The thickness of sirup for canning fruits depends on the kind of fruit with which it is to be used and the richness of the product desired.

In order to obtain three grades of sirup for ordinary use in canning, sugar and water may be combined in the following proportions and heated only until the sugar is dissolved. The quantity of water is kept constant in order to show the variation in the quantity of sugar used.

Thin sirup (about a 30-per-cent solution): 1 3/4 cups of sugar and 4 cups of water. This sirup may be used for such fruits as apples, pears, raspberries, and other sweet berries, when a rich product is not desired.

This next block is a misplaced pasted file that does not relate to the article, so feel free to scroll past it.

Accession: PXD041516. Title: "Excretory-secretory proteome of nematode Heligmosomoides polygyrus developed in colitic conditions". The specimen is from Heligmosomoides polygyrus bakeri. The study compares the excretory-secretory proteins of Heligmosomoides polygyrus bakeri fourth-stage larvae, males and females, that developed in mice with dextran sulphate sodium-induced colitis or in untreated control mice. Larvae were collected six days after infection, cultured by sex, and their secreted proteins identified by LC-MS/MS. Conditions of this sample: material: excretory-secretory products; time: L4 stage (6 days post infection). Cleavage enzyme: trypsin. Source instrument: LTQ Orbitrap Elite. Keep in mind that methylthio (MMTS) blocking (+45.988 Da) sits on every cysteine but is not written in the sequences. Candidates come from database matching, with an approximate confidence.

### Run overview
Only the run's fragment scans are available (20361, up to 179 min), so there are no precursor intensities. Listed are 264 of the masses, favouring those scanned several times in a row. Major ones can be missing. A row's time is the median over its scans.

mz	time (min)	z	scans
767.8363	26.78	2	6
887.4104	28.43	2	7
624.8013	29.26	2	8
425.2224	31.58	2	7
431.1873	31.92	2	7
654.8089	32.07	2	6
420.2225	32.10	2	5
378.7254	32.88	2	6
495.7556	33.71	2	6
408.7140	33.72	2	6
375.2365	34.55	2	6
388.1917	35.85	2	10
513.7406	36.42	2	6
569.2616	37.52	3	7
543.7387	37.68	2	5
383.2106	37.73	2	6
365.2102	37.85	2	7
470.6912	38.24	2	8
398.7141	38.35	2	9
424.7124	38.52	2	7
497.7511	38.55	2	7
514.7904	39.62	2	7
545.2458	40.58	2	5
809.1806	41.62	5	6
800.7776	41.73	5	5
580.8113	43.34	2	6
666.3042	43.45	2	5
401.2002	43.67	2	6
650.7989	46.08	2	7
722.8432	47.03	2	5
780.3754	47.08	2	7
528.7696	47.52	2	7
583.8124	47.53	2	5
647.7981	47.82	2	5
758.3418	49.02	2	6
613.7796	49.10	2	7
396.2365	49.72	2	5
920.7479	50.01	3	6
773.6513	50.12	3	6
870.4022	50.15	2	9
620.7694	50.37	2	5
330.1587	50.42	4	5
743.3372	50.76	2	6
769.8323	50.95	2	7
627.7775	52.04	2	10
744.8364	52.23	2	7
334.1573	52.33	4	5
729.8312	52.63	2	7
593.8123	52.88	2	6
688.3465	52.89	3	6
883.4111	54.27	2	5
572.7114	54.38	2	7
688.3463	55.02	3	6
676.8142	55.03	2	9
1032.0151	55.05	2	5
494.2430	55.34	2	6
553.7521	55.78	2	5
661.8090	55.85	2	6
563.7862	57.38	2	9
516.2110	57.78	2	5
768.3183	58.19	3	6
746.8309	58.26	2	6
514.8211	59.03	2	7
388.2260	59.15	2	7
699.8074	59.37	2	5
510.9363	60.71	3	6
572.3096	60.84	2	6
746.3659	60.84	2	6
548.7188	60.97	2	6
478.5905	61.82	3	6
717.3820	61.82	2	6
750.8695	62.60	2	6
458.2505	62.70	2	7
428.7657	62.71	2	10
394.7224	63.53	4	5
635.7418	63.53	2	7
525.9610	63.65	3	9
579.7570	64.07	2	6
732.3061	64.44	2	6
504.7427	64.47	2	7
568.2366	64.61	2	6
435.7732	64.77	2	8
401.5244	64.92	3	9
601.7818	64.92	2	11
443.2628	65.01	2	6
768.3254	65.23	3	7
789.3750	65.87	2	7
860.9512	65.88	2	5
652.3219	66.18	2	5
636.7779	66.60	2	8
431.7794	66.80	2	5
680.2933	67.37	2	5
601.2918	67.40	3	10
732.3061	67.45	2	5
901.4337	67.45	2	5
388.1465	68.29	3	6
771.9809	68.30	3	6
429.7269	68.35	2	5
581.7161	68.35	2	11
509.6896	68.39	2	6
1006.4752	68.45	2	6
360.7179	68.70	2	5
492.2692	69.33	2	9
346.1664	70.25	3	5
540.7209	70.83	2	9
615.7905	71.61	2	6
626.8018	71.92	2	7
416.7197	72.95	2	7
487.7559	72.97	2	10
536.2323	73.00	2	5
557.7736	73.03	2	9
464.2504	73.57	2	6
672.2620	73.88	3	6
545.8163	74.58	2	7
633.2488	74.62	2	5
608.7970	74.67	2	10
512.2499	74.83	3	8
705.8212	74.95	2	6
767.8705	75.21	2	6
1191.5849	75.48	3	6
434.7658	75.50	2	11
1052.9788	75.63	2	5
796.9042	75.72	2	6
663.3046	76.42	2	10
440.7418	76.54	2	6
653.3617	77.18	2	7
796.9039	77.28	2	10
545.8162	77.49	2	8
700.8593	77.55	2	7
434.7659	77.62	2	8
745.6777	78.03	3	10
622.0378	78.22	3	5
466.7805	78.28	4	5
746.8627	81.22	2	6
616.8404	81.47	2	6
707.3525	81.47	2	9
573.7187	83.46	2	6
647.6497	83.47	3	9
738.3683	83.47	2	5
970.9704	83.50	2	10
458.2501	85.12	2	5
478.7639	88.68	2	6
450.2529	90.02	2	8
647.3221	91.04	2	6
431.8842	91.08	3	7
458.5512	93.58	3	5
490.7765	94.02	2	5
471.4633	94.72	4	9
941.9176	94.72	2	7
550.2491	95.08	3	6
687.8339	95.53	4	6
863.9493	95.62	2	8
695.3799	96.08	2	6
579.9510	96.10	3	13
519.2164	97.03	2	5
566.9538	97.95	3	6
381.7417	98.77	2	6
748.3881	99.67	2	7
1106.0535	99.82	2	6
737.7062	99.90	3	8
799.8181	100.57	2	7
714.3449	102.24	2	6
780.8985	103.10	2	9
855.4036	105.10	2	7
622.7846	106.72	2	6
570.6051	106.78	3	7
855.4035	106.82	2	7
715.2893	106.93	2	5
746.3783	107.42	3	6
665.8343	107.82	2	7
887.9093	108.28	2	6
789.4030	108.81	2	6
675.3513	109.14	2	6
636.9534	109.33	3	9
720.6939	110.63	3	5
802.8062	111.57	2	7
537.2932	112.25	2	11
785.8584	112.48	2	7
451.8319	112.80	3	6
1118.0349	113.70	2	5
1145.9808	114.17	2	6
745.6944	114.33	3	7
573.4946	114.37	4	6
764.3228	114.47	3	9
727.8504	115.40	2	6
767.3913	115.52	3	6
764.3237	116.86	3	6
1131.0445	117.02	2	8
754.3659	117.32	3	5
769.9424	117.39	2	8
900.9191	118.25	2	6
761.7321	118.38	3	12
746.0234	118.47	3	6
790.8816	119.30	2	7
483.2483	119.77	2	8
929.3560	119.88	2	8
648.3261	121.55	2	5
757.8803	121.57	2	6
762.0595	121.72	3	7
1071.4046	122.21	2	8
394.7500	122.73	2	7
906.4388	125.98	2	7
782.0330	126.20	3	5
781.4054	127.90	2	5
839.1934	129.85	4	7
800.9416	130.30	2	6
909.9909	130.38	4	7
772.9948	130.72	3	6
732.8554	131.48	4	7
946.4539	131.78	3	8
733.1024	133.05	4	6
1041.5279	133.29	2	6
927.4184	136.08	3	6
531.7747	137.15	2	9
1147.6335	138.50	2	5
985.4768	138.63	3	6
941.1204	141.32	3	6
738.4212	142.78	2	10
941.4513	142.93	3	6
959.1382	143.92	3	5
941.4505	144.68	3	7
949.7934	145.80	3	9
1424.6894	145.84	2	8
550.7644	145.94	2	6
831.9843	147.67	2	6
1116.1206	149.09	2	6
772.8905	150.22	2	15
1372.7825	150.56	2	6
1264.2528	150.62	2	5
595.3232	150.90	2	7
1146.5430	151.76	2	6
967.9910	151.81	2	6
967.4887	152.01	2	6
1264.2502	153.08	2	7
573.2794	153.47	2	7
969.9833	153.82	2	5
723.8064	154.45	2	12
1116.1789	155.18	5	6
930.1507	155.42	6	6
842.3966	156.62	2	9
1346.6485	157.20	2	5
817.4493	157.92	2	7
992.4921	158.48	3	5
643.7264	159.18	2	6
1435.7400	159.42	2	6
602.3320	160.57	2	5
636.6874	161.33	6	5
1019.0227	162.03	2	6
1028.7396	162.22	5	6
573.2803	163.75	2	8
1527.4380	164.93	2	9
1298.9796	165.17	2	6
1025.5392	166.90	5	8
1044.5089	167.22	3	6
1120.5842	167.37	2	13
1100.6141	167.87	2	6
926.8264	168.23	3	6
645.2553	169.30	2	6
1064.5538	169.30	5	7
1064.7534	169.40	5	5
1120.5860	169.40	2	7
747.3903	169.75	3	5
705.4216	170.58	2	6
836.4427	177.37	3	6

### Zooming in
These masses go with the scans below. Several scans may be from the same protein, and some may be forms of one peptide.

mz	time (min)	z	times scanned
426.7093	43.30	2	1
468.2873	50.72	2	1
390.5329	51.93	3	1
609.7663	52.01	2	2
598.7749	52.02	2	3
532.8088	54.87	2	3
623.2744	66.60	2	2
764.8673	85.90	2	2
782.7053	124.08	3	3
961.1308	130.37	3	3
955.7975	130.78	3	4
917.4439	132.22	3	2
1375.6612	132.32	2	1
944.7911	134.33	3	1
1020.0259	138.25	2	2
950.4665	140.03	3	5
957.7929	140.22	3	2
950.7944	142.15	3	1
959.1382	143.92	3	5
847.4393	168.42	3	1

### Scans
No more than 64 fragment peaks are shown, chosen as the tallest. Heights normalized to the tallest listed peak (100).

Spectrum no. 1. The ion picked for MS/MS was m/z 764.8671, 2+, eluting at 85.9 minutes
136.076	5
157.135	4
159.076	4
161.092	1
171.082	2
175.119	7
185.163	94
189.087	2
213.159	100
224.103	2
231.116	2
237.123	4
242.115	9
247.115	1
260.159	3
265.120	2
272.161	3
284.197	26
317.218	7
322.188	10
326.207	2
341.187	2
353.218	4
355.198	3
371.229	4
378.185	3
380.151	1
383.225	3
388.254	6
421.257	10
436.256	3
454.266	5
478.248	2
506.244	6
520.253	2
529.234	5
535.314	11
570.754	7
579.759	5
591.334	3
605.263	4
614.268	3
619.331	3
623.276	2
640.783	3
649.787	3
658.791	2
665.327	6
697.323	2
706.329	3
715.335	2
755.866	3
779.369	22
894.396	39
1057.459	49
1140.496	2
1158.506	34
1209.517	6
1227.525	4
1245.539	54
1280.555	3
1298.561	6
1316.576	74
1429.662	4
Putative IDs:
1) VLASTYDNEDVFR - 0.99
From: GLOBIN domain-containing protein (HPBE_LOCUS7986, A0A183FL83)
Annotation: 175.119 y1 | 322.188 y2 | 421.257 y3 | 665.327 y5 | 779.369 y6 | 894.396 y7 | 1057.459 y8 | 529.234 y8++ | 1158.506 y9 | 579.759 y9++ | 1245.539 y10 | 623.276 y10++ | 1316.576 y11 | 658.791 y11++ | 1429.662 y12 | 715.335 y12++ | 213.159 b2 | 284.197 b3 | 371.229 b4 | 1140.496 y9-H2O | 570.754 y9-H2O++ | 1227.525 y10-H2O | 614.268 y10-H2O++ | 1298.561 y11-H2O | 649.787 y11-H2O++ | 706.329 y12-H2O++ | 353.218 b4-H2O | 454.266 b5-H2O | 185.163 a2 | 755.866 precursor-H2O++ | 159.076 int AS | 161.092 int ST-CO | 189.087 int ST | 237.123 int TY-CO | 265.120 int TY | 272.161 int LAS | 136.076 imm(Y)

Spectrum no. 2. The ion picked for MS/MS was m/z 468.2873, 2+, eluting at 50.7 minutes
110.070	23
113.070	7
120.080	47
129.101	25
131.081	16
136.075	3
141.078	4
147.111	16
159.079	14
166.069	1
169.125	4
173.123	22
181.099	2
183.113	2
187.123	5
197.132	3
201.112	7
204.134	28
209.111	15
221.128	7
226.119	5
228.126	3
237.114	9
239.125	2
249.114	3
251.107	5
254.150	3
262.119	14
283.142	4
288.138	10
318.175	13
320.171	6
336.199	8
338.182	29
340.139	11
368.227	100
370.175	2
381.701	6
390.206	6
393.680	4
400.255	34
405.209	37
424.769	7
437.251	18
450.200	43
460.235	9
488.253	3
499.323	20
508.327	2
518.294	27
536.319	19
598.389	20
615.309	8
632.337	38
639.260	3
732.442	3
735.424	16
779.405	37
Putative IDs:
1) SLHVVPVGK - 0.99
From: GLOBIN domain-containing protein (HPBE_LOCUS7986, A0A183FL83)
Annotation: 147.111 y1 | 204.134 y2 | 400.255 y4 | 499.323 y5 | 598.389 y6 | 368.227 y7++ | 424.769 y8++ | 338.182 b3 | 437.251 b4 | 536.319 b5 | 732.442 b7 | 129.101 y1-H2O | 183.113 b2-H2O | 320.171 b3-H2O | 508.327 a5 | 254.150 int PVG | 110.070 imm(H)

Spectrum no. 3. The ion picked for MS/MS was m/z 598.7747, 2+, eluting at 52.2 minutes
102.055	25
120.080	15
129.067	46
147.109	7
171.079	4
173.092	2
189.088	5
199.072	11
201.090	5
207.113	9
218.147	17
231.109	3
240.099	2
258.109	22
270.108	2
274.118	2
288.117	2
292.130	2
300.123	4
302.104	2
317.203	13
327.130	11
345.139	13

Medium sirup (about a 40-per-cent solution): 2 3/4 cups of sugar and 4 cups of water. This sirup may be used for such fruits as sweet plums, blackberries, and sweet cherries.

Thick sirup (about a 55-per-cent solution): 5 cups of sugar and 4 cups of water. This sirup may be used for such fruits as peaches, cherries, or pineapples when a sweet product is desired.

A still thicker sirup may be desirable for rhubarb, gooseberries, currants, sour cherries, and other very sour fruits. Such a sirup may be made by boiling the thick sirup until it begins to spin a thread instead of using it when the sugar has just dissolved.